New Yorker Cartoonist Roz Chastâ€™s Remarkable Illustrated Meditation on Aging, Illness, and Death | Brain Pickings
Tina Miller, MA,CFLE stashed this in aging
Making sense of the human journey with wit, wisdom, and disarming vulnerability:
â€śEach day, we wake slightly altered, and the person we were yesterday is dead,â€ťÂ John Updike wrote inÂ his magnificent memoir.Â â€śSo why, one could say, be afraid of death, when death comes all the time?â€ťÂ Itâ€™s a sentiment somewhat easier to swallow â€” though certainly not without itsÂ ancient challengeÂ â€” when it comes to our own death, but when that of our loved ones skulks around, itâ€™s invariablyÂ devastating and messy, and it catches usÂ painfully unpreparedÂ no matter how much time weâ€™ve had to â€śprepare.â€ť
Count on another belovedÂ New YorkerÂ contributor, cartoonistÂ Roz Chast, to address this delicate and doleful subject with equal parts wit and wisdom inÂ Canâ€™t We Talk about Something More Pleasant?: A MemoirÂ (public library) â€” a remarkable illustrated chronicle of her parentsâ€™ decline into old age and death, pierced by those profound, strangely uplifting in-between moments of cracking open the little chests of truth we keep latched shut all our lives until a brush withÂ our mortal impermanenceÂ rattles the lock and lets out some understanding, however brief and fragmentary, of the great human mystery of what it means to live.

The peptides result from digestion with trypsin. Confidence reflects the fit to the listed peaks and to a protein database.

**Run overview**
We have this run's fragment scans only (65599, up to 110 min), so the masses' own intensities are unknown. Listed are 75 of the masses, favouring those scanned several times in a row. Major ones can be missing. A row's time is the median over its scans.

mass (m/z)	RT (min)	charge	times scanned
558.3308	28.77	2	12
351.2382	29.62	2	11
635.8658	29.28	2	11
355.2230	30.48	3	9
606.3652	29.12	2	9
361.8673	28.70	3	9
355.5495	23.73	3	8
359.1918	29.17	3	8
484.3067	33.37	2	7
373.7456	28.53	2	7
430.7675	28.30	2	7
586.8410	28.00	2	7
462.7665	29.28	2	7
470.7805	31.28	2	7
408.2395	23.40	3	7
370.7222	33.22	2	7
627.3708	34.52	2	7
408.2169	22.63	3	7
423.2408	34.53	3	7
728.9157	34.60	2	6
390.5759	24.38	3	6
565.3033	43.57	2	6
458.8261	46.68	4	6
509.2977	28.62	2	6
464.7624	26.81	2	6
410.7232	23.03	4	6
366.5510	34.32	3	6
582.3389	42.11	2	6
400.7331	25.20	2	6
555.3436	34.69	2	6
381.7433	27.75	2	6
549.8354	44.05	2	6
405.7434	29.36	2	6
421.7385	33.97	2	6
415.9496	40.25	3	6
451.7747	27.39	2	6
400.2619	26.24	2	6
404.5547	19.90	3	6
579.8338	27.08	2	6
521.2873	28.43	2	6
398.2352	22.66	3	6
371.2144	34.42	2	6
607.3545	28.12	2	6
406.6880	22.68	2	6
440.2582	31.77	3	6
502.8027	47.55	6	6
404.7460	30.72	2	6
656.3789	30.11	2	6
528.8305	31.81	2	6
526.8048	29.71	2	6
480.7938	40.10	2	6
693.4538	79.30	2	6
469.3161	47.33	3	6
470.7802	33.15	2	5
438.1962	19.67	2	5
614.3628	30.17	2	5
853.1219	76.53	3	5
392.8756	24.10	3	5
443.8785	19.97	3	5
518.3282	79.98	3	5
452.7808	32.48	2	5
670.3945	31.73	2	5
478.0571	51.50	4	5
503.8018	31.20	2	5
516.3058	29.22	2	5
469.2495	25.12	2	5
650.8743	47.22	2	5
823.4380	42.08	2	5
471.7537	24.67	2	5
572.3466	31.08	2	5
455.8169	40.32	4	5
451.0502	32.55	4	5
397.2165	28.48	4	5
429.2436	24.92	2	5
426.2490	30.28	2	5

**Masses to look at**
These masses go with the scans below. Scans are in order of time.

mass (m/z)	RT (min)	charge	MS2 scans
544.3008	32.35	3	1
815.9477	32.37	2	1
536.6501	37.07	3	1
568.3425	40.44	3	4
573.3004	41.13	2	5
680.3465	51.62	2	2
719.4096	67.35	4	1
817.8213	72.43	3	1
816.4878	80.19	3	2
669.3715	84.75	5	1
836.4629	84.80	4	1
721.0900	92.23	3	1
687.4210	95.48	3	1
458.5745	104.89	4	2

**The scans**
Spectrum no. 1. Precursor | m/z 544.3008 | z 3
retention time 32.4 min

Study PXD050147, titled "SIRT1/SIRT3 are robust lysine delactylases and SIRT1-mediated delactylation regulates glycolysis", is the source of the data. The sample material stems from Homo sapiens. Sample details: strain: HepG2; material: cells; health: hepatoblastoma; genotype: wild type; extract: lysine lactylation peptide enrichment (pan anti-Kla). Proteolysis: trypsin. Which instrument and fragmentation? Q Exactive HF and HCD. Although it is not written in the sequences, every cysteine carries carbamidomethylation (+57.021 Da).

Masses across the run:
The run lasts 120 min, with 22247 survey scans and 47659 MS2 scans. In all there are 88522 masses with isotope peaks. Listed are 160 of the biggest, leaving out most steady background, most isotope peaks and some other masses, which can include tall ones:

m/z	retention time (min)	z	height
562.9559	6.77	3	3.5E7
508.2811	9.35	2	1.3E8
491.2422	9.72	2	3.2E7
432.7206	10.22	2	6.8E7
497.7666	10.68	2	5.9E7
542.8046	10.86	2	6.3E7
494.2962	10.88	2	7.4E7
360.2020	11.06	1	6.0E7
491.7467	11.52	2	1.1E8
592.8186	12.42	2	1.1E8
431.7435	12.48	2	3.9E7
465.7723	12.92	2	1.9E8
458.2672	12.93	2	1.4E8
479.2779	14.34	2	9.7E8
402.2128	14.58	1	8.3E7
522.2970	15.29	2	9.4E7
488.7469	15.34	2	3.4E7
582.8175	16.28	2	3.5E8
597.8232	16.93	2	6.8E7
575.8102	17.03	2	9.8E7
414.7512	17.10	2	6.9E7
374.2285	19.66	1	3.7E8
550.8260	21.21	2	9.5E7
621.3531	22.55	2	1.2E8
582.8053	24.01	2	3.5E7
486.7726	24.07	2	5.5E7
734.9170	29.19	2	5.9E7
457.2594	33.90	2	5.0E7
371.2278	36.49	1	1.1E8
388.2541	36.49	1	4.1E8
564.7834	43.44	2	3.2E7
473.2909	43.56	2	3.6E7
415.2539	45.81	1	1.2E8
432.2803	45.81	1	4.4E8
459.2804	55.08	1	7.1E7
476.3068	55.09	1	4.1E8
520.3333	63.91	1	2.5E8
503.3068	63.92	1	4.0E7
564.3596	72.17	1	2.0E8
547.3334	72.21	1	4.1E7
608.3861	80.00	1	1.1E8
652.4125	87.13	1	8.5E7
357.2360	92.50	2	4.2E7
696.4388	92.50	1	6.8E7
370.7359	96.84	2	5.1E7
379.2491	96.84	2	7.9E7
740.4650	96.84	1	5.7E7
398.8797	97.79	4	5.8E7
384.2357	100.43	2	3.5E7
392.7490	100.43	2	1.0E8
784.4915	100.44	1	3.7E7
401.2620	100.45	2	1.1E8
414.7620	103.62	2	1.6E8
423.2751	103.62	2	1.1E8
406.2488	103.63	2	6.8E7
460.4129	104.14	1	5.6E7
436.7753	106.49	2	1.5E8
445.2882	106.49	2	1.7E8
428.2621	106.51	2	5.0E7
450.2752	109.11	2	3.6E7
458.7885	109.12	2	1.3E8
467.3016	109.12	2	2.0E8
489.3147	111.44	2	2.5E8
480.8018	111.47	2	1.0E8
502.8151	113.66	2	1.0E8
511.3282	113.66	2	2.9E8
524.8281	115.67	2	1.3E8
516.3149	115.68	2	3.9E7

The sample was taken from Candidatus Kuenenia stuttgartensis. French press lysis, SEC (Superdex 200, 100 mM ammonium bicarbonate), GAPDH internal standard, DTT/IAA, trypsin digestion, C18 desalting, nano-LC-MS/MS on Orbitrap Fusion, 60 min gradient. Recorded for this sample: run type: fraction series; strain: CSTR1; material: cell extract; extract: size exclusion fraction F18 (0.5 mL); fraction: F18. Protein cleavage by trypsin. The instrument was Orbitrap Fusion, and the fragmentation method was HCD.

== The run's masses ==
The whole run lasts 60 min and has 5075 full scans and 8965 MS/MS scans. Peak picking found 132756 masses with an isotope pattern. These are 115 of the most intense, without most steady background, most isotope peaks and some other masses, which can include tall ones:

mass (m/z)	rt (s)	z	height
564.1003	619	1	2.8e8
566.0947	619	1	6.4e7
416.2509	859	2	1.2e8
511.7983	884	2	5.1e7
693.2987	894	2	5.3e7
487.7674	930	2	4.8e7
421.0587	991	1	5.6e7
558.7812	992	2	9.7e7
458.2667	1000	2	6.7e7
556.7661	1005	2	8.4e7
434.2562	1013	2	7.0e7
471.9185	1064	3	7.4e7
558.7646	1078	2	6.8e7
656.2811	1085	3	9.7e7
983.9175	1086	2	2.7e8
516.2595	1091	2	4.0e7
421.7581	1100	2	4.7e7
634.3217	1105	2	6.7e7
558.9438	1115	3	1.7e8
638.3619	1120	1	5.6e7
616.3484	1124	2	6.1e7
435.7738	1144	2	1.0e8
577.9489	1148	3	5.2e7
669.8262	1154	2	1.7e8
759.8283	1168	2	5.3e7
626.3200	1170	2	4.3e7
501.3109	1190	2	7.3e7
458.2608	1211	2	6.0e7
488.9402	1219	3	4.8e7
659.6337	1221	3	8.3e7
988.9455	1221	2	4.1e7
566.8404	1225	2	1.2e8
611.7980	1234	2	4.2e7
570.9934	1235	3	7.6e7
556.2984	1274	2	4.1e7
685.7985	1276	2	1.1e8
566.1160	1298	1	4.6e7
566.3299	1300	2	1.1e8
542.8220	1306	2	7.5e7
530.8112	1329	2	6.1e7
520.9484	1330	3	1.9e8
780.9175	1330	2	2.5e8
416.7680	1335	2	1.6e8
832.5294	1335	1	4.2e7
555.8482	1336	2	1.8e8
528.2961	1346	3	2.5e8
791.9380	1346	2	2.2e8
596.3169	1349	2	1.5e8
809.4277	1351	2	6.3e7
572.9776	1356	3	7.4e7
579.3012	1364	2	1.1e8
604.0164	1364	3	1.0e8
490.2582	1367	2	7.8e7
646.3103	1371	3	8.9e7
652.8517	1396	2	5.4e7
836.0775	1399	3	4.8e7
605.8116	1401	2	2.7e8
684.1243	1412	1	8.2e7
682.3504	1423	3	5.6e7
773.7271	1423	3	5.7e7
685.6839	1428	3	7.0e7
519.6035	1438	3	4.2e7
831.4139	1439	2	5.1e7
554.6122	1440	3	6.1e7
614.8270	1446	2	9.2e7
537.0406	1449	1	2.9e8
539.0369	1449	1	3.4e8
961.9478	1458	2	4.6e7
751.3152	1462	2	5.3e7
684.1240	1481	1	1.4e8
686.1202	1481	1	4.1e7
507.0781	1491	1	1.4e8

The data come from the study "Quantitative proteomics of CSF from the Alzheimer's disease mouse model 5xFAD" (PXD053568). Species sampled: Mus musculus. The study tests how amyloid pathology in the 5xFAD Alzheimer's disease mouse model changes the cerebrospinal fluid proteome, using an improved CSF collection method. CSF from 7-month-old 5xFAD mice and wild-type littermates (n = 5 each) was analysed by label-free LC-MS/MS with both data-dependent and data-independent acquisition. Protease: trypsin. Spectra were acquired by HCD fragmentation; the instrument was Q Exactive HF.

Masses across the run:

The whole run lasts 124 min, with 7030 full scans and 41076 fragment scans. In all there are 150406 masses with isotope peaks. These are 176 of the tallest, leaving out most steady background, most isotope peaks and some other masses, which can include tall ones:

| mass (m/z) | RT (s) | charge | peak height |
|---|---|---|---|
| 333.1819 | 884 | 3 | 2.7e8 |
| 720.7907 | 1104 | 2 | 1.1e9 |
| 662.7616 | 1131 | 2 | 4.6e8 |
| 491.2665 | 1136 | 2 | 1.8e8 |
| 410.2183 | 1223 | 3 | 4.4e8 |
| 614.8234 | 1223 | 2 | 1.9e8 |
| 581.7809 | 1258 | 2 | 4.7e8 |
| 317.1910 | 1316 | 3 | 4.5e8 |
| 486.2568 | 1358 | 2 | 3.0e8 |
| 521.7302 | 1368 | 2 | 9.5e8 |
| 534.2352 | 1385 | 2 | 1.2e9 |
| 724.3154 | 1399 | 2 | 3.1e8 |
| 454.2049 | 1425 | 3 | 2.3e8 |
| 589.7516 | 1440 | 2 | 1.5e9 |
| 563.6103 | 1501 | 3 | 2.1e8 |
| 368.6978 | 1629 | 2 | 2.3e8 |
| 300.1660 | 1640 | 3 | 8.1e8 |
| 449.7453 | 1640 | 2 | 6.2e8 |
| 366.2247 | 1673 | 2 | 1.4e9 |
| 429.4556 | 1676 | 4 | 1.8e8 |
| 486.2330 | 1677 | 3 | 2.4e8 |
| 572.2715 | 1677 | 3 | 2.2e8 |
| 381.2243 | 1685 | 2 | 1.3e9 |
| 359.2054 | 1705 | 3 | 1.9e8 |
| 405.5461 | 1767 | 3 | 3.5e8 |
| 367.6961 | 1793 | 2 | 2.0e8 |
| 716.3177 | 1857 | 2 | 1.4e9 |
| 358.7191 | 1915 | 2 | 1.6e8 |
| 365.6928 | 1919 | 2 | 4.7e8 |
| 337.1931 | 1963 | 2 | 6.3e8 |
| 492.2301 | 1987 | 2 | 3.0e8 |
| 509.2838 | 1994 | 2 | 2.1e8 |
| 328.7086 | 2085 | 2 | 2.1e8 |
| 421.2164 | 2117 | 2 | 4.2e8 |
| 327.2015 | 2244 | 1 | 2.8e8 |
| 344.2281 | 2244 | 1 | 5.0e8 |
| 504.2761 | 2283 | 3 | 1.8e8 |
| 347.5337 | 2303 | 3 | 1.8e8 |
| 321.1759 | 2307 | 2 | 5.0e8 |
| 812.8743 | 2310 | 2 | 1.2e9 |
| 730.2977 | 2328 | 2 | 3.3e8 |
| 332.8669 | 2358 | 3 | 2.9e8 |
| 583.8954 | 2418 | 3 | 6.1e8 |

The humor and humility with which Chast tackles the enormously difficult subject of aging, illness and death is nothing short of a work of genius.
Chast, like myself, was an only child and her parents, like mine, had a hard time understanding how their daughter made her living given she didnâ€™t run in the 9-to-5 hamster wheel of working for the man. There were also the shared family food issues, the childhood loneliness, the discomfort about money that stems from having grown up without it.
The point here, of course, isnâ€™t to dance to the drum of solipsism. (Though we only children seem particularly attuned to its beat.) Itâ€™s to appreciate the elegance and bold vulnerability with which Chast weaves out of her own story a narrative at once so universally human yet so relatable in its kaleidoscope of particularities that any reader is bound to find a piece of him- or herself in it, to laugh and weep with the bittersweet relief of suddenly feeling less alone in the most lonesome-making of human struggles, to find some compassion for even the most tragicomic of our faults.
am i confused...is the tl;dr : old people suck?
No, the tl;dr is that we should not freak out about death because every single one of us dies every day.
Every day we wake up as a different person from the day before. We die every day.
It's in not talking about death that death gains a power over us.
but thinking about it helps, right?
Yes. And talking about it helps even more.Â